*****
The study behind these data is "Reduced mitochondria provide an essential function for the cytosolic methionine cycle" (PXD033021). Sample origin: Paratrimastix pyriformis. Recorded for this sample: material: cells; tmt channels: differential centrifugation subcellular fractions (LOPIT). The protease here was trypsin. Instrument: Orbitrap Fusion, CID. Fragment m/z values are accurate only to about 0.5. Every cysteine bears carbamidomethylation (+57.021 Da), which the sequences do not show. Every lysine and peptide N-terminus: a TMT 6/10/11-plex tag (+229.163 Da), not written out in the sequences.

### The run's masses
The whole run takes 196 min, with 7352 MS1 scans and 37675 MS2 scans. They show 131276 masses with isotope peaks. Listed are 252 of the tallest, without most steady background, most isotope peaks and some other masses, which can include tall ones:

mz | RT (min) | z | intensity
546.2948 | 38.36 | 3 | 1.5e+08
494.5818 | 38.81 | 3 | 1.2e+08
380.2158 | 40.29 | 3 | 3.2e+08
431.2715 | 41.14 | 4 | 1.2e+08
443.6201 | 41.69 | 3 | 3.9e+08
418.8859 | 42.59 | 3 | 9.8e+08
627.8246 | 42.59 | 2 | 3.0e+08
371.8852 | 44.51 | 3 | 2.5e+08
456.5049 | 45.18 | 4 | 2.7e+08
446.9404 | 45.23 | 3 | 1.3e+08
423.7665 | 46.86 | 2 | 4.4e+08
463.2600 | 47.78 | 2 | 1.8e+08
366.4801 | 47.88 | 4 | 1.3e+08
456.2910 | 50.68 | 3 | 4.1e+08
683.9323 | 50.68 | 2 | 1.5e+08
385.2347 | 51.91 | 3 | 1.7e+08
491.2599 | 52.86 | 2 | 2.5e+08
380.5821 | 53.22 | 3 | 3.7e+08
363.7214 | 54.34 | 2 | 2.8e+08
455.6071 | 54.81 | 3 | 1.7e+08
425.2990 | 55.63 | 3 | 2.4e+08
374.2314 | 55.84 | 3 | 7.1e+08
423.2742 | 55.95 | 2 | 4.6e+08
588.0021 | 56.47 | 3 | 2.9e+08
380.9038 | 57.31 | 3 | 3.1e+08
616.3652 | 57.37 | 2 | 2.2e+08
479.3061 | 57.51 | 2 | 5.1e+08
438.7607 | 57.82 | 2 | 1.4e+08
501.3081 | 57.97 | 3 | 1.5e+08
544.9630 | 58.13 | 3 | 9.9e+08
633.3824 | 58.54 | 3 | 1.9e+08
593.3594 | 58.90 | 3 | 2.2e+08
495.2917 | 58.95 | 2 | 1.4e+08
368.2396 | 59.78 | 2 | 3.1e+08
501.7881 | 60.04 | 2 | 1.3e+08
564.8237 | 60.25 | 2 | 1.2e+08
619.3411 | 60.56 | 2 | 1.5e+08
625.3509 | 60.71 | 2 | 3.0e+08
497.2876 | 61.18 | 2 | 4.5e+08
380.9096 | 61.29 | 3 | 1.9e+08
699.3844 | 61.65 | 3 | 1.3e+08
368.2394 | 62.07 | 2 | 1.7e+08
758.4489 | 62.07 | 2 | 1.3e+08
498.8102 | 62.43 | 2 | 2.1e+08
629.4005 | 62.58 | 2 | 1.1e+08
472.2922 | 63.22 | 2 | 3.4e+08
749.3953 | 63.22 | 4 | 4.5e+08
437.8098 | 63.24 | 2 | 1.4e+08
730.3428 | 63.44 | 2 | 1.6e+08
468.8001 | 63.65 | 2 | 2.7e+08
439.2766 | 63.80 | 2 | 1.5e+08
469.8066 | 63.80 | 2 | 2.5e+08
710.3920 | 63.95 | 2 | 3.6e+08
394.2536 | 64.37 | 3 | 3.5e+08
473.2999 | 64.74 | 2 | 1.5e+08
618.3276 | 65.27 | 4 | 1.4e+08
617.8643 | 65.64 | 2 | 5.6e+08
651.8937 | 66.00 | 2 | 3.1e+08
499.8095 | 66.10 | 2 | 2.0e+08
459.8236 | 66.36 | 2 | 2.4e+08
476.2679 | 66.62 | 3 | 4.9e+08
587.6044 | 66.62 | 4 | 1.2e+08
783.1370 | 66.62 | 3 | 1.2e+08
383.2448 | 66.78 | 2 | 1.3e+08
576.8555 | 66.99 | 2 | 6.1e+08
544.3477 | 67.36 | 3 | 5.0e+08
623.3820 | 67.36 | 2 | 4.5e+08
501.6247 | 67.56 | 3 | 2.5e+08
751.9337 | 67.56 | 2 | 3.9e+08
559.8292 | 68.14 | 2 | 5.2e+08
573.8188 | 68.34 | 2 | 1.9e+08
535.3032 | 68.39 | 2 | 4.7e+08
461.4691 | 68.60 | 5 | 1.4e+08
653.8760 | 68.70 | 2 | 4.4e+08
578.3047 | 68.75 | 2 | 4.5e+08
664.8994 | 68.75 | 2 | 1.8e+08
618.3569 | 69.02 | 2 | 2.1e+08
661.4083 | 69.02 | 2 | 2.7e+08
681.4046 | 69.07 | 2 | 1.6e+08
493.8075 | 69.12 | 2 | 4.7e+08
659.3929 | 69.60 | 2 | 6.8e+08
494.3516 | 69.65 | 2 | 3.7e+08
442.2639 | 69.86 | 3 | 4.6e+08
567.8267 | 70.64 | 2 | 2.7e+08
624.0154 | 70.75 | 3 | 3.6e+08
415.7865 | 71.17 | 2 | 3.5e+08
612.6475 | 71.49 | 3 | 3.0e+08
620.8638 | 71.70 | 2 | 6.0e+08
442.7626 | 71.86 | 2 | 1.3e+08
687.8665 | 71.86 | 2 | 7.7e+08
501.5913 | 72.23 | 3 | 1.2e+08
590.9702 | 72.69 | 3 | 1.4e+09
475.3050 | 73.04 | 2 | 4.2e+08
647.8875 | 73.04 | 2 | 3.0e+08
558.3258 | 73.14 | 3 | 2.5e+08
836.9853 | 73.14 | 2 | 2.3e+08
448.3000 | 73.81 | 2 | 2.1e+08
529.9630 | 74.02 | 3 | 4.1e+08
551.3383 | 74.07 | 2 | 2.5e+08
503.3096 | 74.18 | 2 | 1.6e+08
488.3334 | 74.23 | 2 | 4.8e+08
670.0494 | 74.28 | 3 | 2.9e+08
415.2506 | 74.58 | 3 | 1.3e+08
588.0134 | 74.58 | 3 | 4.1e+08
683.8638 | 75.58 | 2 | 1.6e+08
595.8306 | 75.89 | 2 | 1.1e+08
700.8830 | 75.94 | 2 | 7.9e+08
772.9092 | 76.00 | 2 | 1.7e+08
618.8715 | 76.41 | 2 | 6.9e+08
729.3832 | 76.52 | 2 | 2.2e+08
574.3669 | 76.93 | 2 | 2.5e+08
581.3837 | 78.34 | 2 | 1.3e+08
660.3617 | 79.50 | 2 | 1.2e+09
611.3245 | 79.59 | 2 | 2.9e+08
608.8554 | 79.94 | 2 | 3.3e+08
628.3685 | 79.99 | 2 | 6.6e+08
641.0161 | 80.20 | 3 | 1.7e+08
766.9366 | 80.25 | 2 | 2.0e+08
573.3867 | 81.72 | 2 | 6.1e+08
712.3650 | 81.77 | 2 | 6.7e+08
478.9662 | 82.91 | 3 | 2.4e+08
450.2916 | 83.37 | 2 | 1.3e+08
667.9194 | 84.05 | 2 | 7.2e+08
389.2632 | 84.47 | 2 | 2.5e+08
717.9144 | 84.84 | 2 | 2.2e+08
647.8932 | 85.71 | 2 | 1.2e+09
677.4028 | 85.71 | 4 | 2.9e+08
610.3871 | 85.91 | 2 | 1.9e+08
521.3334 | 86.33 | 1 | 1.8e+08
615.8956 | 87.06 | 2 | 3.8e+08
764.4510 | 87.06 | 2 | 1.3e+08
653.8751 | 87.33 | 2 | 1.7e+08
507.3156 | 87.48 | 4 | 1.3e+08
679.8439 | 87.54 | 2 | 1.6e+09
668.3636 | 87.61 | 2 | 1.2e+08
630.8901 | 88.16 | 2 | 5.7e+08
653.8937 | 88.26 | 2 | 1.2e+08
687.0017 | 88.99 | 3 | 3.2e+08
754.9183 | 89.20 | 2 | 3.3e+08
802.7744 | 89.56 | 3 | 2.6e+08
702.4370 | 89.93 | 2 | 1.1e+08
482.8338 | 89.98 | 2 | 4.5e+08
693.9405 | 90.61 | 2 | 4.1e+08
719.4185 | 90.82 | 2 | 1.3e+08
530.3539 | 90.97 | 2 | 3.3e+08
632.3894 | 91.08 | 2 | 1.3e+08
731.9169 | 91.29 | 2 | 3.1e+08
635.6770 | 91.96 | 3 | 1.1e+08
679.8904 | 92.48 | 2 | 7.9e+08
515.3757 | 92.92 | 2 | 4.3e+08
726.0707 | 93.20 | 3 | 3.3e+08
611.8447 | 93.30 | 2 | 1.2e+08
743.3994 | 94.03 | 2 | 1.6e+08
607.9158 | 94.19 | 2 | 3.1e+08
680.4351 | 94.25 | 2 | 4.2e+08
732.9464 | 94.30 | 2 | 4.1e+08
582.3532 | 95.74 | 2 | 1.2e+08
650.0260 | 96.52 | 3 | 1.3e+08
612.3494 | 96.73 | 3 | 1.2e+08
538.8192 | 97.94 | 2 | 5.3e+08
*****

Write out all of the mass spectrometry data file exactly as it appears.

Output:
The study behind these data is "Reduced mitochondria provide an essential function for the cytosolic methionine cycle" (PXD033021). Sample origin: Paratrimastix pyriformis. Recorded for this sample: material: cells; tmt channels: differential centrifugation subcellular fractions (LOPIT). The protease here was trypsin. Instrument: Orbitrap Fusion, CID. Fragment m/z values are accurate only to about 0.5. Every cysteine bears carbamidomethylation (+57.021 Da), which the sequences do not show. Every lysine and peptide N-terminus: a TMT 6/10/11-plex tag (+229.163 Da), not written out in the sequences.

### The run's masses
The whole run takes 196 min, with 7352 MS1 scans and 37675 MS2 scans. They show 131276 masses with isotope peaks. Listed are 252 of the tallest, without most steady background, most isotope peaks and some other masses, which can include tall ones:

mz | RT (min) | z | intensity
546.2948 | 38.36 | 3 | 1.5e+08
494.5818 | 38.81 | 3 | 1.2e+08
380.2158 | 40.29 | 3 | 3.2e+08
431.2715 | 41.14 | 4 | 1.2e+08
443.6201 | 41.69 | 3 | 3.9e+08
418.8859 | 42.59 | 3 | 9.8e+08
627.8246 | 42.59 | 2 | 3.0e+08
371.8852 | 44.51 | 3 | 2.5e+08
456.5049 | 45.18 | 4 | 2.7e+08
446.9404 | 45.23 | 3 | 1.3e+08
423.7665 | 46.86 | 2 | 4.4e+08
463.2600 | 47.78 | 2 | 1.8e+08
366.4801 | 47.88 | 4 | 1.3e+08
456.2910 | 50.68 | 3 | 4.1e+08
683.9323 | 50.68 | 2 | 1.5e+08
385.2347 | 51.91 | 3 | 1.7e+08
491.2599 | 52.86 | 2 | 2.5e+08
380.5821 | 53.22 | 3 | 3.7e+08
363.7214 | 54.34 | 2 | 2.8e+08
455.6071 | 54.81 | 3 | 1.7e+08
425.2990 | 55.63 | 3 | 2.4e+08
374.2314 | 55.84 | 3 | 7.1e+08
423.2742 | 55.95 | 2 | 4.6e+08
588.0021 | 56.47 | 3 | 2.9e+08
380.9038 | 57.31 | 3 | 3.1e+08
616.3652 | 57.37 | 2 | 2.2e+08
479.3061 | 57.51 | 2 | 5.1e+08
438.7607 | 57.82 | 2 | 1.4e+08
501.3081 | 57.97 | 3 | 1.5e+08
544.9630 | 58.13 | 3 | 9.9e+08
633.3824 | 58.54 | 3 | 1.9e+08
593.3594 | 58.90 | 3 | 2.2e+08
495.2917 | 58.95 | 2 | 1.4e+08
368.2396 | 59.78 | 2 | 3.1e+08
501.7881 | 60.04 | 2 | 1.3e+08
564.8237 | 60.25 | 2 | 1.2e+08
619.3411 | 60.56 | 2 | 1.5e+08
625.3509 | 60.71 | 2 | 3.0e+08
497.2876 | 61.18 | 2 | 4.5e+08
380.9096 | 61.29 | 3 | 1.9e+08
699.3844 | 61.65 | 3 | 1.3e+08
368.2394 | 62.07 | 2 | 1.7e+08
758.4489 | 62.07 | 2 | 1.3e+08
498.8102 | 62.43 | 2 | 2.1e+08
629.4005 | 62.58 | 2 | 1.1e+08
472.2922 | 63.22 | 2 | 3.4e+08
749.3953 | 63.22 | 4 | 4.5e+08
437.8098 | 63.24 | 2 | 1.4e+08
730.3428 | 63.44 | 2 | 1.6e+08
468.8001 | 63.65 | 2 | 2.7e+08
439.2766 | 63.80 | 2 | 1.5e+08
469.8066 | 63.80 | 2 | 2.5e+08
710.3920 | 63.95 | 2 | 3.6e+08
394.2536 | 64.37 | 3 | 3.5e+08
473.2999 | 64.74 | 2 | 1.5e+08
618.3276 | 65.27 | 4 | 1.4e+08
617.8643 | 65.64 | 2 | 5.6e+08
651.8937 | 66.00 | 2 | 3.1e+08
499.8095 | 66.10 | 2 | 2.0e+08
459.8236 | 66.36 | 2 | 2.4e+08
476.2679 | 66.62 | 3 | 4.9e+08
587.6044 | 66.62 | 4 | 1.2e+08
783.1370 | 66.62 | 3 | 1.2e+08
383.2448 | 66.78 | 2 | 1.3e+08
576.8555 | 66.99 | 2 | 6.1e+08
544.3477 | 67.36 | 3 | 5.0e+08
623.3820 | 67.36 | 2 | 4.5e+08
501.6247 | 67.56 | 3 | 2.5e+08
751.9337 | 67.56 | 2 | 3.9e+08
559.8292 | 68.14 | 2 | 5.2e+08
573.8188 | 68.34 | 2 | 1.9e+08
535.3032 | 68.39 | 2 | 4.7e+08
461.4691 | 68.60 | 5 | 1.4e+08
653.8760 | 68.70 | 2 | 4.4e+08
578.3047 | 68.75 | 2 | 4.5e+08
664.8994 | 68.75 | 2 | 1.8e+08
618.3569 | 69.02 | 2 | 2.1e+08
661.4083 | 69.02 | 2 | 2.7e+08
681.4046 | 69.07 | 2 | 1.6e+08
493.8075 | 69.12 | 2 | 4.7e+08
659.3929 | 69.60 | 2 | 6.8e+08
494.3516 | 69.65 | 2 | 3.7e+08
442.2639 | 69.86 | 3 | 4.6e+08
567.8267 | 70.64 | 2 | 2.7e+08
624.0154 | 70.75 | 3 | 3.6e+08
415.7865 | 71.17 | 2 | 3.5e+08
612.6475 | 71.49 | 3 | 3.0e+08
620.8638 | 71.70 | 2 | 6.0e+08
442.7626 | 71.86 | 2 | 1.3e+08
687.8665 | 71.86 | 2 | 7.7e+08
501.5913 | 72.23 | 3 | 1.2e+08
590.9702 | 72.69 | 3 | 1.4e+09
475.3050 | 73.04 | 2 | 4.2e+08
647.8875 | 73.04 | 2 | 3.0e+08
558.3258 | 73.14 | 3 | 2.5e+08
836.9853 | 73.14 | 2 | 2.3e+08
448.3000 | 73.81 | 2 | 2.1e+08
529.9630 | 74.02 | 3 | 4.1e+08
551.3383 | 74.07 | 2 | 2.5e+08
503.3096 | 74.18 | 2 | 1.6e+08
488.3334 | 74.23 | 2 | 4.8e+08
670.0494 | 74.28 | 3 | 2.9e+08
415.2506 | 74.58 | 3 | 1.3e+08
588.0134 | 74.58 | 3 | 4.1e+08
683.8638 | 75.58 | 2 | 1.6e+08
595.8306 | 75.89 | 2 | 1.1e+08
700.8830 | 75.94 | 2 | 7.9e+08
772.9092 | 76.00 | 2 | 1.7e+08
618.8715 | 76.41 | 2 | 6.9e+08
729.3832 | 76.52 | 2 | 2.2e+08
574.3669 | 76.93 | 2 | 2.5e+08
581.3837 | 78.34 | 2 | 1.3e+08
660.3617 | 79.50 | 2 | 1.2e+09
611.3245 | 79.59 | 2 | 2.9e+08
608.8554 | 79.94 | 2 | 3.3e+08
628.3685 | 79.99 | 2 | 6.6e+08
641.0161 | 80.20 | 3 | 1.7e+08
766.9366 | 80.25 | 2 | 2.0e+08
573.3867 | 81.72 | 2 | 6.1e+08
712.3650 | 81.77 | 2 | 6.7e+08
478.9662 | 82.91 | 3 | 2.4e+08
450.2916 | 83.37 | 2 | 1.3e+08
667.9194 | 84.05 | 2 | 7.2e+08
389.2632 | 84.47 | 2 | 2.5e+08
717.9144 | 84.84 | 2 | 2.2e+08
647.8932 | 85.71 | 2 | 1.2e+09
677.4028 | 85.71 | 4 | 2.9e+08
610.3871 | 85.91 | 2 | 1.9e+08
521.3334 | 86.33 | 1 | 1.8e+08
615.8956 | 87.06 | 2 | 3.8e+08
764.4510 | 87.06 | 2 | 1.3e+08
653.8751 | 87.33 | 2 | 1.7e+08
507.3156 | 87.48 | 4 | 1.3e+08
679.8439 | 87.54 | 2 | 1.6e+09
668.3636 | 87.61 | 2 | 1.2e+08
630.8901 | 88.16 | 2 | 5.7e+08
653.8937 | 88.26 | 2 | 1.2e+08
687.0017 | 88.99 | 3 | 3.2e+08
754.9183 | 89.20 | 2 | 3.3e+08
802.7744 | 89.56 | 3 | 2.6e+08
702.4370 | 89.93 | 2 | 1.1e+08
482.8338 | 89.98 | 2 | 4.5e+08
693.9405 | 90.61 | 2 | 4.1e+08
719.4185 | 90.82 | 2 | 1.3e+08
530.3539 | 90.97 | 2 | 3.3e+08
632.3894 | 91.08 | 2 | 1.3e+08
731.9169 | 91.29 | 2 | 3.1e+08
635.6770 | 91.96 | 3 | 1.1e+08
679.8904 | 92.48 | 2 | 7.9e+08
515.3757 | 92.92 | 2 | 4.3e+08
726.0707 | 93.20 | 3 | 3.3e+08
611.8447 | 93.30 | 2 | 1.2e+08
743.3994 | 94.03 | 2 | 1.6e+08
607.9158 | 94.19 | 2 | 3.1e+08
680.4351 | 94.25 | 2 | 4.2e+08
732.9464 | 94.30 | 2 | 4.1e+08
582.3532 | 95.74 | 2 | 1.2e+08
650.0260 | 96.52 | 3 | 1.3e+08
612.3494 | 96.73 | 3 | 1.2e+08
538.8192 | 97.94 | 2 | 5.3e+08